Sunday, May 23, 2010
Review: Invincible: Family Matters
Invincible is a "cape and tights" comic written by Robert Kirkman, and drawn by Corey Walker. The main character, Mark Grayson, is a typical teenager: He's a senior in high school, he has a crappy part time job at a burger joint, he's interested in girls, and his dad is the most powerful superhero on earth. Ok, maybe that last bit isn't so typical, but aside from the super hero stuff...pretty standard!
Mark's father is Omni-Man, a super powerful human-like alien from a far distant planet, here on earth to protect it from trouble. Mark's mom seems like a typical American mom, but her calm, laid-back demeanor seems to keep the family anchored.
One day at work while taking out the garbage, Mark discovers that has begun to inherit his father's powers. That night at dinner, Mark's mother asks him how his day was. Mark replies that he thinks he is finally getting his Dad's powers, and his mom's response is to say: "That's nice. Can you please pass the potatoes?" Her normal response to a very abnormal statement was quite funny to me, and sets the Grayson family up as a very likable bunch. It would be hard to connect to a family of super-powered heroes, but the mother, in her normalcy, allows the reader to be able to make that connection, and it really works. I found myself liking the scenes at home the best.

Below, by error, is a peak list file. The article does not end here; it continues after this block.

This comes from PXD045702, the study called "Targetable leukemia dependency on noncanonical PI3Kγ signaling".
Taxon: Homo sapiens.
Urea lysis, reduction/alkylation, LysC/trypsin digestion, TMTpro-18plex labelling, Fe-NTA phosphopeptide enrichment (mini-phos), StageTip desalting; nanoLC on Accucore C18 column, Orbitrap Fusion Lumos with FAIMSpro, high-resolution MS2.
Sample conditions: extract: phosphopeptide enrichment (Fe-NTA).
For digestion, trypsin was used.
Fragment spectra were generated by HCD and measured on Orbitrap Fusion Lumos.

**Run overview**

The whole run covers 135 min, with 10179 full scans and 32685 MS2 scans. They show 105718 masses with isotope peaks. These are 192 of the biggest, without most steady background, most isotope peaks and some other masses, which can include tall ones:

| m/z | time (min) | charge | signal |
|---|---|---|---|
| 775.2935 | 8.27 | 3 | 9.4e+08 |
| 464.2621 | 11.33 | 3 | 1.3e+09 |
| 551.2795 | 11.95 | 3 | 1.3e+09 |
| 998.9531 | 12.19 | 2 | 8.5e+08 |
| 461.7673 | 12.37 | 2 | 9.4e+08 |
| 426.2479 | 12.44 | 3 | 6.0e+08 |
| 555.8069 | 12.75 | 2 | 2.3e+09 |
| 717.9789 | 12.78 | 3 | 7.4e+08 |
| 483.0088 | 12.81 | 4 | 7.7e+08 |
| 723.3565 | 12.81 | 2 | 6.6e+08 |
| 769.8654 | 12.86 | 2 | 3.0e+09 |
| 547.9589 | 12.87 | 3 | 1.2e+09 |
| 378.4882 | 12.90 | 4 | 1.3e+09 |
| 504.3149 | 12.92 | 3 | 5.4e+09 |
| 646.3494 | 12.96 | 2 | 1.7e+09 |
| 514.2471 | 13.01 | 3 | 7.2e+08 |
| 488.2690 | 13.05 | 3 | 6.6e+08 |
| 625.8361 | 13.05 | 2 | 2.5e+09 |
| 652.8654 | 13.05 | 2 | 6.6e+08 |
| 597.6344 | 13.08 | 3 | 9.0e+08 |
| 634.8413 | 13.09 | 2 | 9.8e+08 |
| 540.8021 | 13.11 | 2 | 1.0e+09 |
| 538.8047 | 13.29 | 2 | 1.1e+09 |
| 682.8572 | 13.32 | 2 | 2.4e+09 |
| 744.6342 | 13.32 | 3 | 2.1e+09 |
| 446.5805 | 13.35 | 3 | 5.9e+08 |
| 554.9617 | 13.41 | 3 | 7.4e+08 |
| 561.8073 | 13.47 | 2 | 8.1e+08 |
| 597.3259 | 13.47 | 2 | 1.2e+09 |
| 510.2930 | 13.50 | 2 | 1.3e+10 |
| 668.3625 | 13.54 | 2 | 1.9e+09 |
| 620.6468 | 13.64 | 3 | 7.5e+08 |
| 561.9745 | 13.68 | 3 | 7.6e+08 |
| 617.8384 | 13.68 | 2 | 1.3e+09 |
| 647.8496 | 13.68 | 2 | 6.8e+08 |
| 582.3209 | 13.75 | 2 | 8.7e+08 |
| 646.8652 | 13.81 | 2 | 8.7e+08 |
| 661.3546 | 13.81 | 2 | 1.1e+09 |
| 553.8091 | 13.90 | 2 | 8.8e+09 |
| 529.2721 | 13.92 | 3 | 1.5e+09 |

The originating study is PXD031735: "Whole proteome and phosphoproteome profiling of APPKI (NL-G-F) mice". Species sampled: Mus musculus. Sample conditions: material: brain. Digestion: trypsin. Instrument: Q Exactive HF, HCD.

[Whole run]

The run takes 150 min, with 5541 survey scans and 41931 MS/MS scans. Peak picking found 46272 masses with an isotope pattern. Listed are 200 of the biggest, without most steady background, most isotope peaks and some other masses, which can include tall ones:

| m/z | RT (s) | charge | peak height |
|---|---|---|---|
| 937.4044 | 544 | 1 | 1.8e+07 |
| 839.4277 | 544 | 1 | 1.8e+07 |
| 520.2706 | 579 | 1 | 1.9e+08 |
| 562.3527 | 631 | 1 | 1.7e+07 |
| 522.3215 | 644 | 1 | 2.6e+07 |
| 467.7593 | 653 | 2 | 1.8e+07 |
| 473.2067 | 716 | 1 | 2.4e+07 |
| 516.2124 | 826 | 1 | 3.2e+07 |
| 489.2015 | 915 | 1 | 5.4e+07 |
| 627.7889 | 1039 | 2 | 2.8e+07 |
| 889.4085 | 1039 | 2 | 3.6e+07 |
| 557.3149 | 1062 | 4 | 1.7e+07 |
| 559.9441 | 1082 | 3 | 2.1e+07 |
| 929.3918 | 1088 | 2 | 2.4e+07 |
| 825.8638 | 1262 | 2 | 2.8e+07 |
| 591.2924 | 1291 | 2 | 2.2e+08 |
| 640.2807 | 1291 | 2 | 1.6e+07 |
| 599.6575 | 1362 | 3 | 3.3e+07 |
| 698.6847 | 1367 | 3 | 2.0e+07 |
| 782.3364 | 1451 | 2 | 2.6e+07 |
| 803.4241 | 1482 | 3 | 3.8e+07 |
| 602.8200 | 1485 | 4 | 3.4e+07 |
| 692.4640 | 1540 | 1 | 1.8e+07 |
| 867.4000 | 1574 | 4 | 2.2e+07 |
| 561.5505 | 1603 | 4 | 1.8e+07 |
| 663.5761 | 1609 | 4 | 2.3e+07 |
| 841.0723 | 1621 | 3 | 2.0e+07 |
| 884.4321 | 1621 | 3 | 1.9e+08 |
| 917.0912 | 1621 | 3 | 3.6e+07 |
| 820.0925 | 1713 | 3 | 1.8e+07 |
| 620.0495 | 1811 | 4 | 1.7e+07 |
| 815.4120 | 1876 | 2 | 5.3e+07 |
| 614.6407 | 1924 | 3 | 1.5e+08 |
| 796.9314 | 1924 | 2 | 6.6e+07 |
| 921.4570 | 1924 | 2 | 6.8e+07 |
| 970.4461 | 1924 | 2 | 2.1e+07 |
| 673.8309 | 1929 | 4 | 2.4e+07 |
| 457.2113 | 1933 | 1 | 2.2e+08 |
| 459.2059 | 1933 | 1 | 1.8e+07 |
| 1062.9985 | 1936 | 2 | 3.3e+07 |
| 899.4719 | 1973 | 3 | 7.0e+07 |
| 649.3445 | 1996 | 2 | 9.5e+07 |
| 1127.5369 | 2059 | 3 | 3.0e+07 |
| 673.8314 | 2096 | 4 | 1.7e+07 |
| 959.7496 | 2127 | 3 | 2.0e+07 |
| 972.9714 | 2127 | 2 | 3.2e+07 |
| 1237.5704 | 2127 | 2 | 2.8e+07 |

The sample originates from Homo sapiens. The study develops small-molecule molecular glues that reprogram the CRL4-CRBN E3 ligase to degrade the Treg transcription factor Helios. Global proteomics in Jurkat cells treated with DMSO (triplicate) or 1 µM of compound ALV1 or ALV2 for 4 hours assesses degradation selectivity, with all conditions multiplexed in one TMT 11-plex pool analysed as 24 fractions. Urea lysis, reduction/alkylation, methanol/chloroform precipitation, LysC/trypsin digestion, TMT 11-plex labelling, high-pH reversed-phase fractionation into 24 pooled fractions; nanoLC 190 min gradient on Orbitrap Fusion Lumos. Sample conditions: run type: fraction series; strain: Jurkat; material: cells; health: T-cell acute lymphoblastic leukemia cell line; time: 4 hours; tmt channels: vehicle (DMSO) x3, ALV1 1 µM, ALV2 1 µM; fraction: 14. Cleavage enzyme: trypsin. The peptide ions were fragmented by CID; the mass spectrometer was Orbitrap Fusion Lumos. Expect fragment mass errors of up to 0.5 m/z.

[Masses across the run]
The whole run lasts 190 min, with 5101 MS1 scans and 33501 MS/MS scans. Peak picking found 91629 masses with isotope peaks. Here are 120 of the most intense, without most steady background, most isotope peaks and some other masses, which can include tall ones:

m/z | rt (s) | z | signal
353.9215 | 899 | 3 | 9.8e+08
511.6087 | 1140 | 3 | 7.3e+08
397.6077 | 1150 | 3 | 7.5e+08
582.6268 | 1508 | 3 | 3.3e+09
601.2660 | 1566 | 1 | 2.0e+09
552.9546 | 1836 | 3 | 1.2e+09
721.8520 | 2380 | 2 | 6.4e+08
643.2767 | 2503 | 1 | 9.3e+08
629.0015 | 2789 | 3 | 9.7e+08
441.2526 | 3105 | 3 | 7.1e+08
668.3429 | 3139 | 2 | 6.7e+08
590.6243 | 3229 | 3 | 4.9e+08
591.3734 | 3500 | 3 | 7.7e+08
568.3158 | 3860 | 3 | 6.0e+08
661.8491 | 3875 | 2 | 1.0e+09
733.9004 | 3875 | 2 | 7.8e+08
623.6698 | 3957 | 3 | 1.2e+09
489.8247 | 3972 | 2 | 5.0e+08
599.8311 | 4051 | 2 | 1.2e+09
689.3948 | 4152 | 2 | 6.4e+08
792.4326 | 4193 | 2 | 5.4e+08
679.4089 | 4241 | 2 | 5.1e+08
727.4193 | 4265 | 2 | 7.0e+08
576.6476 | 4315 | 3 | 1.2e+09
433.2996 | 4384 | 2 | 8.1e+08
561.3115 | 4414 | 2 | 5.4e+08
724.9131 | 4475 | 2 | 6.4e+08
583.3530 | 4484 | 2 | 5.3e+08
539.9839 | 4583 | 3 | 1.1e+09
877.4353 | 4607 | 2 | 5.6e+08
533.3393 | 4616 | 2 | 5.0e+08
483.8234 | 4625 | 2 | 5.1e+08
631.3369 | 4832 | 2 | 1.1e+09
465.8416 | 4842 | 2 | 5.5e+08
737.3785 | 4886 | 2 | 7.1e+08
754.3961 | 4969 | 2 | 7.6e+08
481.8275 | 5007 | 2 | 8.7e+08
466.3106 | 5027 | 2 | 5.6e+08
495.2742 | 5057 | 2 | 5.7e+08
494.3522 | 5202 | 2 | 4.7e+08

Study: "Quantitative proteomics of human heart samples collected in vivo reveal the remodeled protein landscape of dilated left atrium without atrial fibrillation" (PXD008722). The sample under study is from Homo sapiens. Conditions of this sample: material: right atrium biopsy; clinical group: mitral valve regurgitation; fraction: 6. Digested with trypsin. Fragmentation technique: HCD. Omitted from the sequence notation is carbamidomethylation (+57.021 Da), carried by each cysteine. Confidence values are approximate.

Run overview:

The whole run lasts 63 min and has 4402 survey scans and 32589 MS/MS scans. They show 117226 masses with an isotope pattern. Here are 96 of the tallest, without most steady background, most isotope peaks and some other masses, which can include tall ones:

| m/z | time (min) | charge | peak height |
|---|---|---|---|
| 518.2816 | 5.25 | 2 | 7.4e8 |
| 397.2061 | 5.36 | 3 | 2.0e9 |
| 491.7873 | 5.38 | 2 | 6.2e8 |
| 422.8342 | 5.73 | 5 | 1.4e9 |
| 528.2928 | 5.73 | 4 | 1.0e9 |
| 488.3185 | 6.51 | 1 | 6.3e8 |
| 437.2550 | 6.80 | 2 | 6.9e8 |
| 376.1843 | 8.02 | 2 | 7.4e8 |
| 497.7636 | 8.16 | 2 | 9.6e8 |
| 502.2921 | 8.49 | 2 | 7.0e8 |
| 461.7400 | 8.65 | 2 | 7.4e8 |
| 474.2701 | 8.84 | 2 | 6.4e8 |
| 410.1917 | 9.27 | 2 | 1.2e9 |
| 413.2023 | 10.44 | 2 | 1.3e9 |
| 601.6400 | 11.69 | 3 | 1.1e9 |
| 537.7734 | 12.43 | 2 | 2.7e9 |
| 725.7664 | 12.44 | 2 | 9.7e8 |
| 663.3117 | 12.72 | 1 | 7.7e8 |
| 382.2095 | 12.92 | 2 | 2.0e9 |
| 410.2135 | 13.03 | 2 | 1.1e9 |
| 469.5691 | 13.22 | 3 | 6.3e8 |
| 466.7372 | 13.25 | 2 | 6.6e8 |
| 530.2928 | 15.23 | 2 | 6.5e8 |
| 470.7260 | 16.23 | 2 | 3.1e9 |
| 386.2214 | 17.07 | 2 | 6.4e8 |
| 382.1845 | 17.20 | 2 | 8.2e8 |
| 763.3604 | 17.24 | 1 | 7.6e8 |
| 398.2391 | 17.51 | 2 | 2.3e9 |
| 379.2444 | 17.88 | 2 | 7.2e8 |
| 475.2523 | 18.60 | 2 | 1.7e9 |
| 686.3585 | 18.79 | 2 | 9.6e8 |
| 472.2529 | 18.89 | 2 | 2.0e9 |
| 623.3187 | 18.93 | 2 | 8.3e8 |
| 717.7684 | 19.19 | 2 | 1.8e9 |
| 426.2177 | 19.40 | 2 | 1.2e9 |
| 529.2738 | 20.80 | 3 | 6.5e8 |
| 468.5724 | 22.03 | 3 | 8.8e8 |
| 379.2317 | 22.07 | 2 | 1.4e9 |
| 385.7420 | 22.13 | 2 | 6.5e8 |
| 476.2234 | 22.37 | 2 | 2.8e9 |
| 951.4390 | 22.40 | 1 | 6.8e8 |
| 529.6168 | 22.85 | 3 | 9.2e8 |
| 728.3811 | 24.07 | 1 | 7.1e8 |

As Mark learns more about his burgeoning powers, he goes though most things you might expect a young upstart hero to go thorough: From choosing a suit, to picking a name, and busting low-life crooks. Mark also kinda-sorta joins a super hero team called the "Teen Team". Pathetic name, but the babe of the team, Atom Eve, is a school mate of Mark's, and his crush.
With the help of the Teen Team, and Omni-Man, Mark works to uncover the whereabouts of some students who have gone missing from his high school, and how they may be connected to a string of mall bombings.
The art of Invincible is quite striking. The artist, Walker and colorist Crabtree, use bold lines and bright colors to make the images stand out. The somewhat cartoony artform lends a bit of lightheartedness to the story. While I enjoyed the visuals, there were never any moments that really took my breath away.
Invincible is an interesting take on costumed heroes. Mark is a likable guy, and Kirkman's writing is quite solid, but I never felt like I was fully hooked into the story. This was probably due to there being a complete lack of tension. I never worried for Mark's safety, or thought that maybe he couldn't handle a situation. You'd think a rookie hero might run across some hardship in his or her early stages of crime fighting, but that never happened here, and it was a bit boring. The "bad-guys" were chumps, and easily handled, and Mark is "Invincible" so can anything really go too far wrong for him?
All in all, Invincible was an enjoyable, light read, but not necessarily what I would consider a must read by any means. Fans of costumed hero comics might enjoy this one more than I did, but for me the rest of the series isn't exactly something i feel like I need to read.